Marriage truly, really is supposed to fun and fulfilling. Often it is the expectations that each of us carry in our own hearts and minds that disappoint us, rather than our spouse. You have to be willing in a marriage to let the small stuff go, and find amicable ways to reach one another and communicate both with and beyond the heart and ego. Realize today, that you do have a CHOICE in your life. You can choose to continue down the same nagging path that you have been on, or you can choose to turn over a new leaf and get back to a satisfying and healthy relationship.



2 Responses

  1. More babble about more-or-less, “just agree to be agreeable”. Sorry buddy, I’ve been through two couples counselors, 1000s of dollars and my fill of therapy which failed to look at us objectively as individuals and essentially blamed us both equally for discord, and it wasn’t until I sought individual counseling and after my therapist had seen me two dozen or so times, did he finally conclude that my wife was the immovable object to happiness for her and me! He said it was possible she was OCPD among other things and that personality disorders are hard to remedy. So face facts, sometimes your spouse just can’t have any sustaining good will toward you, and if that sounds like your situation, your sanity will only be regained by her willing treatment or more likely, divorce.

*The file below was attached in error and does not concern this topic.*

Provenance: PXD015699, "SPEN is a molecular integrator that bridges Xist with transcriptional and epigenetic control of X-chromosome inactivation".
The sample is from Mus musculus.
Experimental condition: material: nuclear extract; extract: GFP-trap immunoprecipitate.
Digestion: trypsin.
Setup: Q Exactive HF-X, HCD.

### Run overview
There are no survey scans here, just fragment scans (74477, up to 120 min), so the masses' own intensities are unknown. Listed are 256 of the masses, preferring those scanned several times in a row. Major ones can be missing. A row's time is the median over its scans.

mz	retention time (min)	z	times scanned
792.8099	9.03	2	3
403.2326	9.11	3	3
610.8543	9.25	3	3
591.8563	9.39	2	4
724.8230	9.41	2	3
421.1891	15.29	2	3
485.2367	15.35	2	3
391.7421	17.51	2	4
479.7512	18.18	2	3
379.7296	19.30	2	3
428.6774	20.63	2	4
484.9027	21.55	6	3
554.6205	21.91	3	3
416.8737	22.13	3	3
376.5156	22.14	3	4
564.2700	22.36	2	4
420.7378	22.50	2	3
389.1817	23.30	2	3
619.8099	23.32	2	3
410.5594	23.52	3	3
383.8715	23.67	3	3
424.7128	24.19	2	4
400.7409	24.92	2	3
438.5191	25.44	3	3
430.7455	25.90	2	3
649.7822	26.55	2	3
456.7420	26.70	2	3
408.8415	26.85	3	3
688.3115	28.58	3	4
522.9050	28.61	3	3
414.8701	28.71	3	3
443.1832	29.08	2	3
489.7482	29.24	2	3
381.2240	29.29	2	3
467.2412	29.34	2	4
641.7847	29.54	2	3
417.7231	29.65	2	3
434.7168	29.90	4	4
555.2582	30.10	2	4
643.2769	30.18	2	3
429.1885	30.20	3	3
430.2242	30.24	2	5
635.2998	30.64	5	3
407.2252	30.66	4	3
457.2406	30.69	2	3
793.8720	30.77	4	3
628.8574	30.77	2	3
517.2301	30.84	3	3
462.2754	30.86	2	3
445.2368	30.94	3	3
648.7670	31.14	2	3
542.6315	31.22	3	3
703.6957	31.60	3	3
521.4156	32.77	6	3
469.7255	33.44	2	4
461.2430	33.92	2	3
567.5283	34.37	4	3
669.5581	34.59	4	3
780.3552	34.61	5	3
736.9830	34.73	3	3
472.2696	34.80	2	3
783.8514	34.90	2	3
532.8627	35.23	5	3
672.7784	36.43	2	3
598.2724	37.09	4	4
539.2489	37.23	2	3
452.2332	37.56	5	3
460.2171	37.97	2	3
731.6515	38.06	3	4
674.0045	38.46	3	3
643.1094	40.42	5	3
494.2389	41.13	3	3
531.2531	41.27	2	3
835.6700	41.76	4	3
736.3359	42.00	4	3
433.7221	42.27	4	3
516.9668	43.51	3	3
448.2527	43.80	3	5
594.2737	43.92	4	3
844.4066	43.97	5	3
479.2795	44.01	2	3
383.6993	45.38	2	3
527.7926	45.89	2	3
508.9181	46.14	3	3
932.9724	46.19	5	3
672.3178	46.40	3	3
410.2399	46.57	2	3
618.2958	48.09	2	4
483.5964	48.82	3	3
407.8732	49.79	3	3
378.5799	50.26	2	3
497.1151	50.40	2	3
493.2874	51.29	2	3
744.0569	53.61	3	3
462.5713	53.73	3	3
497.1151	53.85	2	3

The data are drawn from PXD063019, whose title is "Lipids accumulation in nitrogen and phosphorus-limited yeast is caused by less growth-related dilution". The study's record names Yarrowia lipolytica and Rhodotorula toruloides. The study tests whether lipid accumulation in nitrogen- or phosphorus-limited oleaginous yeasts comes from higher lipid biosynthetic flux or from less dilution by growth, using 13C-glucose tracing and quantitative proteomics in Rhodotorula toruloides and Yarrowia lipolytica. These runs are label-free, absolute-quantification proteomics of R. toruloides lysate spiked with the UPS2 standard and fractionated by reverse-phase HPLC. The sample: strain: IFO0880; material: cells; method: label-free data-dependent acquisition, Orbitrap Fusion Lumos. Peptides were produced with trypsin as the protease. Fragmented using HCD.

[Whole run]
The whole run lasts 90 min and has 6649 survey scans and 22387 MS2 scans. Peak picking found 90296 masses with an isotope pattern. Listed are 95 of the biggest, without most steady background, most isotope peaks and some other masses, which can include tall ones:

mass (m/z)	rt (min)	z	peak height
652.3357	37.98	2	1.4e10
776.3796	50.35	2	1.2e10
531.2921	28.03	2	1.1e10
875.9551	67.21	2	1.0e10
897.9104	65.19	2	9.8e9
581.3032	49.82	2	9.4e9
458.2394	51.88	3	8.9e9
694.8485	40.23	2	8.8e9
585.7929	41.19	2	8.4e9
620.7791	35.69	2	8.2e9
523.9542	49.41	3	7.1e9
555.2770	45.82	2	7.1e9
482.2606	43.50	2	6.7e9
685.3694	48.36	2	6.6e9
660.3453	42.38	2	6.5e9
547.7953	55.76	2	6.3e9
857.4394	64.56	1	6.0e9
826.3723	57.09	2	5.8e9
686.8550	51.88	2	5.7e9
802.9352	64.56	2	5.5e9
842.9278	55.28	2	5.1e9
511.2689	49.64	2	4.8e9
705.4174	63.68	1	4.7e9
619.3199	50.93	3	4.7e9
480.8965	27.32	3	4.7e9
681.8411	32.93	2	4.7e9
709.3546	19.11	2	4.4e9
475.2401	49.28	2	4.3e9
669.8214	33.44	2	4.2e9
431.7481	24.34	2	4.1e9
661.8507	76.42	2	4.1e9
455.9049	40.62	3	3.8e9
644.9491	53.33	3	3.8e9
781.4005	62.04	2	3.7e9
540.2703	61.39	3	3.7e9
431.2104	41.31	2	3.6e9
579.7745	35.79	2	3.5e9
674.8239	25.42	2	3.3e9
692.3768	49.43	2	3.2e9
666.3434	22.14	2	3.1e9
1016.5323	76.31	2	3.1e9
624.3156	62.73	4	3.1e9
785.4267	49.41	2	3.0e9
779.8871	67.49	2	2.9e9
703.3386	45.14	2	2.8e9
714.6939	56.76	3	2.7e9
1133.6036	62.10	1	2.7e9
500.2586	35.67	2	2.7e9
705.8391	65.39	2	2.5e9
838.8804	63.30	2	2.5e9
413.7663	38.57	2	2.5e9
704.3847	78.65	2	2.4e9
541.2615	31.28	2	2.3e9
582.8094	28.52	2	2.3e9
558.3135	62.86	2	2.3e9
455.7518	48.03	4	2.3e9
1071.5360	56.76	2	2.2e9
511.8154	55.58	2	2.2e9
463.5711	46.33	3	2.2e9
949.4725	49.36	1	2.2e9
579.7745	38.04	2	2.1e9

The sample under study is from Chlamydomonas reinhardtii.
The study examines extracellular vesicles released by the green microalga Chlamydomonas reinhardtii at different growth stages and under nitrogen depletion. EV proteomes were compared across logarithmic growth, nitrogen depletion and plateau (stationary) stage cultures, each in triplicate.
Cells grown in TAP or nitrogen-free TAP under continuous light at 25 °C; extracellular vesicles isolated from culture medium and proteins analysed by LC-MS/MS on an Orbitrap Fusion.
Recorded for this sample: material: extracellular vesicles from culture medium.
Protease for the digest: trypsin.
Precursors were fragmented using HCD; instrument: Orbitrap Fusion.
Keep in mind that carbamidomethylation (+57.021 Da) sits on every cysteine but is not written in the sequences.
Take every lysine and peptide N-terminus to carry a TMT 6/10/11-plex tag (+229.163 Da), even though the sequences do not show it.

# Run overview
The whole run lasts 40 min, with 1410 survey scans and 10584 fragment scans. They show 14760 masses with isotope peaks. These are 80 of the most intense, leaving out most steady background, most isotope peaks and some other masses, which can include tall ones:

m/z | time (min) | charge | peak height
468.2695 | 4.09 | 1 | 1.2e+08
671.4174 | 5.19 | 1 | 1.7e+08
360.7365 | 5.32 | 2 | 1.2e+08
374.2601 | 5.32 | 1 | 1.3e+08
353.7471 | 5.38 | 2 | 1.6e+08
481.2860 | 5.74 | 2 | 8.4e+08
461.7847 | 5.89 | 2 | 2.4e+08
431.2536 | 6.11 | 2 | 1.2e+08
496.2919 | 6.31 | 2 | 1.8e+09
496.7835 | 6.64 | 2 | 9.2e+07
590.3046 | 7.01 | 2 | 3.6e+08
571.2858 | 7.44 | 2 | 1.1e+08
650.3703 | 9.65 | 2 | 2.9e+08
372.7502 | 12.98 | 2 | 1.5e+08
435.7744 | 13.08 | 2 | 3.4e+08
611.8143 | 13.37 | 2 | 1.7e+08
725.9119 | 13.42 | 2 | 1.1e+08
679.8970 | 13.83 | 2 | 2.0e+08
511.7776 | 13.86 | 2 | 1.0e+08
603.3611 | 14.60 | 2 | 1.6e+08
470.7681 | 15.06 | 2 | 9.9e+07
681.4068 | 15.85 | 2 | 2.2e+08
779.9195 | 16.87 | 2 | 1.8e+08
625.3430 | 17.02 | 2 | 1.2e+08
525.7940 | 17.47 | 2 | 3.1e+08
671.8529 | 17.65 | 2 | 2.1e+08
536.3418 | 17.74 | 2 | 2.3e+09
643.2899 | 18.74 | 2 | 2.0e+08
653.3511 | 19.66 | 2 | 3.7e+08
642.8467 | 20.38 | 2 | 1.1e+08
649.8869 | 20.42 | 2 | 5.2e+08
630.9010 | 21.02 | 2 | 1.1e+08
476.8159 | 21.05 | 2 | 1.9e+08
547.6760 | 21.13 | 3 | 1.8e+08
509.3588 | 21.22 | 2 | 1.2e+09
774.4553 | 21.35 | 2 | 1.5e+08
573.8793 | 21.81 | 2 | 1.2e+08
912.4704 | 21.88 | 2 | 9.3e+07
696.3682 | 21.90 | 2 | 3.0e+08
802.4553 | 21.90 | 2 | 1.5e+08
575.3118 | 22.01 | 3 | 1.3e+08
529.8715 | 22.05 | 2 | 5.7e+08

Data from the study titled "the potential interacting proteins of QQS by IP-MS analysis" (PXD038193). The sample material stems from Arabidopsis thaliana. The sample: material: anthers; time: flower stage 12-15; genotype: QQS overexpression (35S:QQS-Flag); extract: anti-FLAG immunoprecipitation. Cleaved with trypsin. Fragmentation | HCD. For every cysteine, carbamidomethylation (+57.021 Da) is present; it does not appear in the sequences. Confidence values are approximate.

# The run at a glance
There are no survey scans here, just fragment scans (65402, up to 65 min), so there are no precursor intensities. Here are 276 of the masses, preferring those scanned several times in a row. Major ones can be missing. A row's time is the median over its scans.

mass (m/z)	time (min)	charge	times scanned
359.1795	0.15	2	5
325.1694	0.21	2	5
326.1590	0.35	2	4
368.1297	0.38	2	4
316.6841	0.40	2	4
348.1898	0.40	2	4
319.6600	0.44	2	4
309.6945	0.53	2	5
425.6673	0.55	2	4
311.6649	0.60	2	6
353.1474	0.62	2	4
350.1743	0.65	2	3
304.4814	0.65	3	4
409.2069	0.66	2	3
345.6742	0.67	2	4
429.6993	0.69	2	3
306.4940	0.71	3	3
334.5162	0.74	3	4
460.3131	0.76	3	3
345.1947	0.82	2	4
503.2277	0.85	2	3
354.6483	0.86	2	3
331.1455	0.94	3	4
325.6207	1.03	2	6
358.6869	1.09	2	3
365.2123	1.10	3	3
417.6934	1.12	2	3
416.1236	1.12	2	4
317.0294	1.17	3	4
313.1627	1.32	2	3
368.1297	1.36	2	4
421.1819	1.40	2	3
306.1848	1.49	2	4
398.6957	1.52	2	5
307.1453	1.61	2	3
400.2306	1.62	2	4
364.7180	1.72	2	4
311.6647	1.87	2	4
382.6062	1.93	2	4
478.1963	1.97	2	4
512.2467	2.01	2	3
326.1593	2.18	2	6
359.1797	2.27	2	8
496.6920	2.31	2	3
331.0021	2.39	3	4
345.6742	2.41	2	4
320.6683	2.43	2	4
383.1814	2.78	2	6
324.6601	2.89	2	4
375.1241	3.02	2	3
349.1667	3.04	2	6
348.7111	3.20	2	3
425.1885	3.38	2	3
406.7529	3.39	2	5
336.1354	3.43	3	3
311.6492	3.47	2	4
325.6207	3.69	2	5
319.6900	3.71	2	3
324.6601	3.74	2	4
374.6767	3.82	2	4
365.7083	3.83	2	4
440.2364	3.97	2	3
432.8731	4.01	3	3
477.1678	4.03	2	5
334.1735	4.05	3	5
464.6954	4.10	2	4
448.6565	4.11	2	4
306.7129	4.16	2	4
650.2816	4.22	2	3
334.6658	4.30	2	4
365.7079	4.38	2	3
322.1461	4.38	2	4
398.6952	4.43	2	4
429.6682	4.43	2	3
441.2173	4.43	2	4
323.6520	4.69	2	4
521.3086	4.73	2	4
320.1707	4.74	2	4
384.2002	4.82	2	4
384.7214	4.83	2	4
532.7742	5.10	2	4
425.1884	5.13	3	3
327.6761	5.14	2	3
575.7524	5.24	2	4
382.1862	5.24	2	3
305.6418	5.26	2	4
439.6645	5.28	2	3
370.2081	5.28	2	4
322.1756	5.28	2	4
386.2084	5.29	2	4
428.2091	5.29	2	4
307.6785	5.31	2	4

1. Yes. Thank you. Dealing with a spouse who is controlling, belittling and condescending is exhausting. Simple things are a constant battle. I’m exhausted from trying to keep the peace.

      For my own mental health I know I need to leave, but I fear retaliation and that he’ll use the children as pawns.

      In some cases the answer may be grow up and stop bickering. But when you’re married to someone with a personality disorder the best advice may be to get out. Carefully. With advanced planning and support.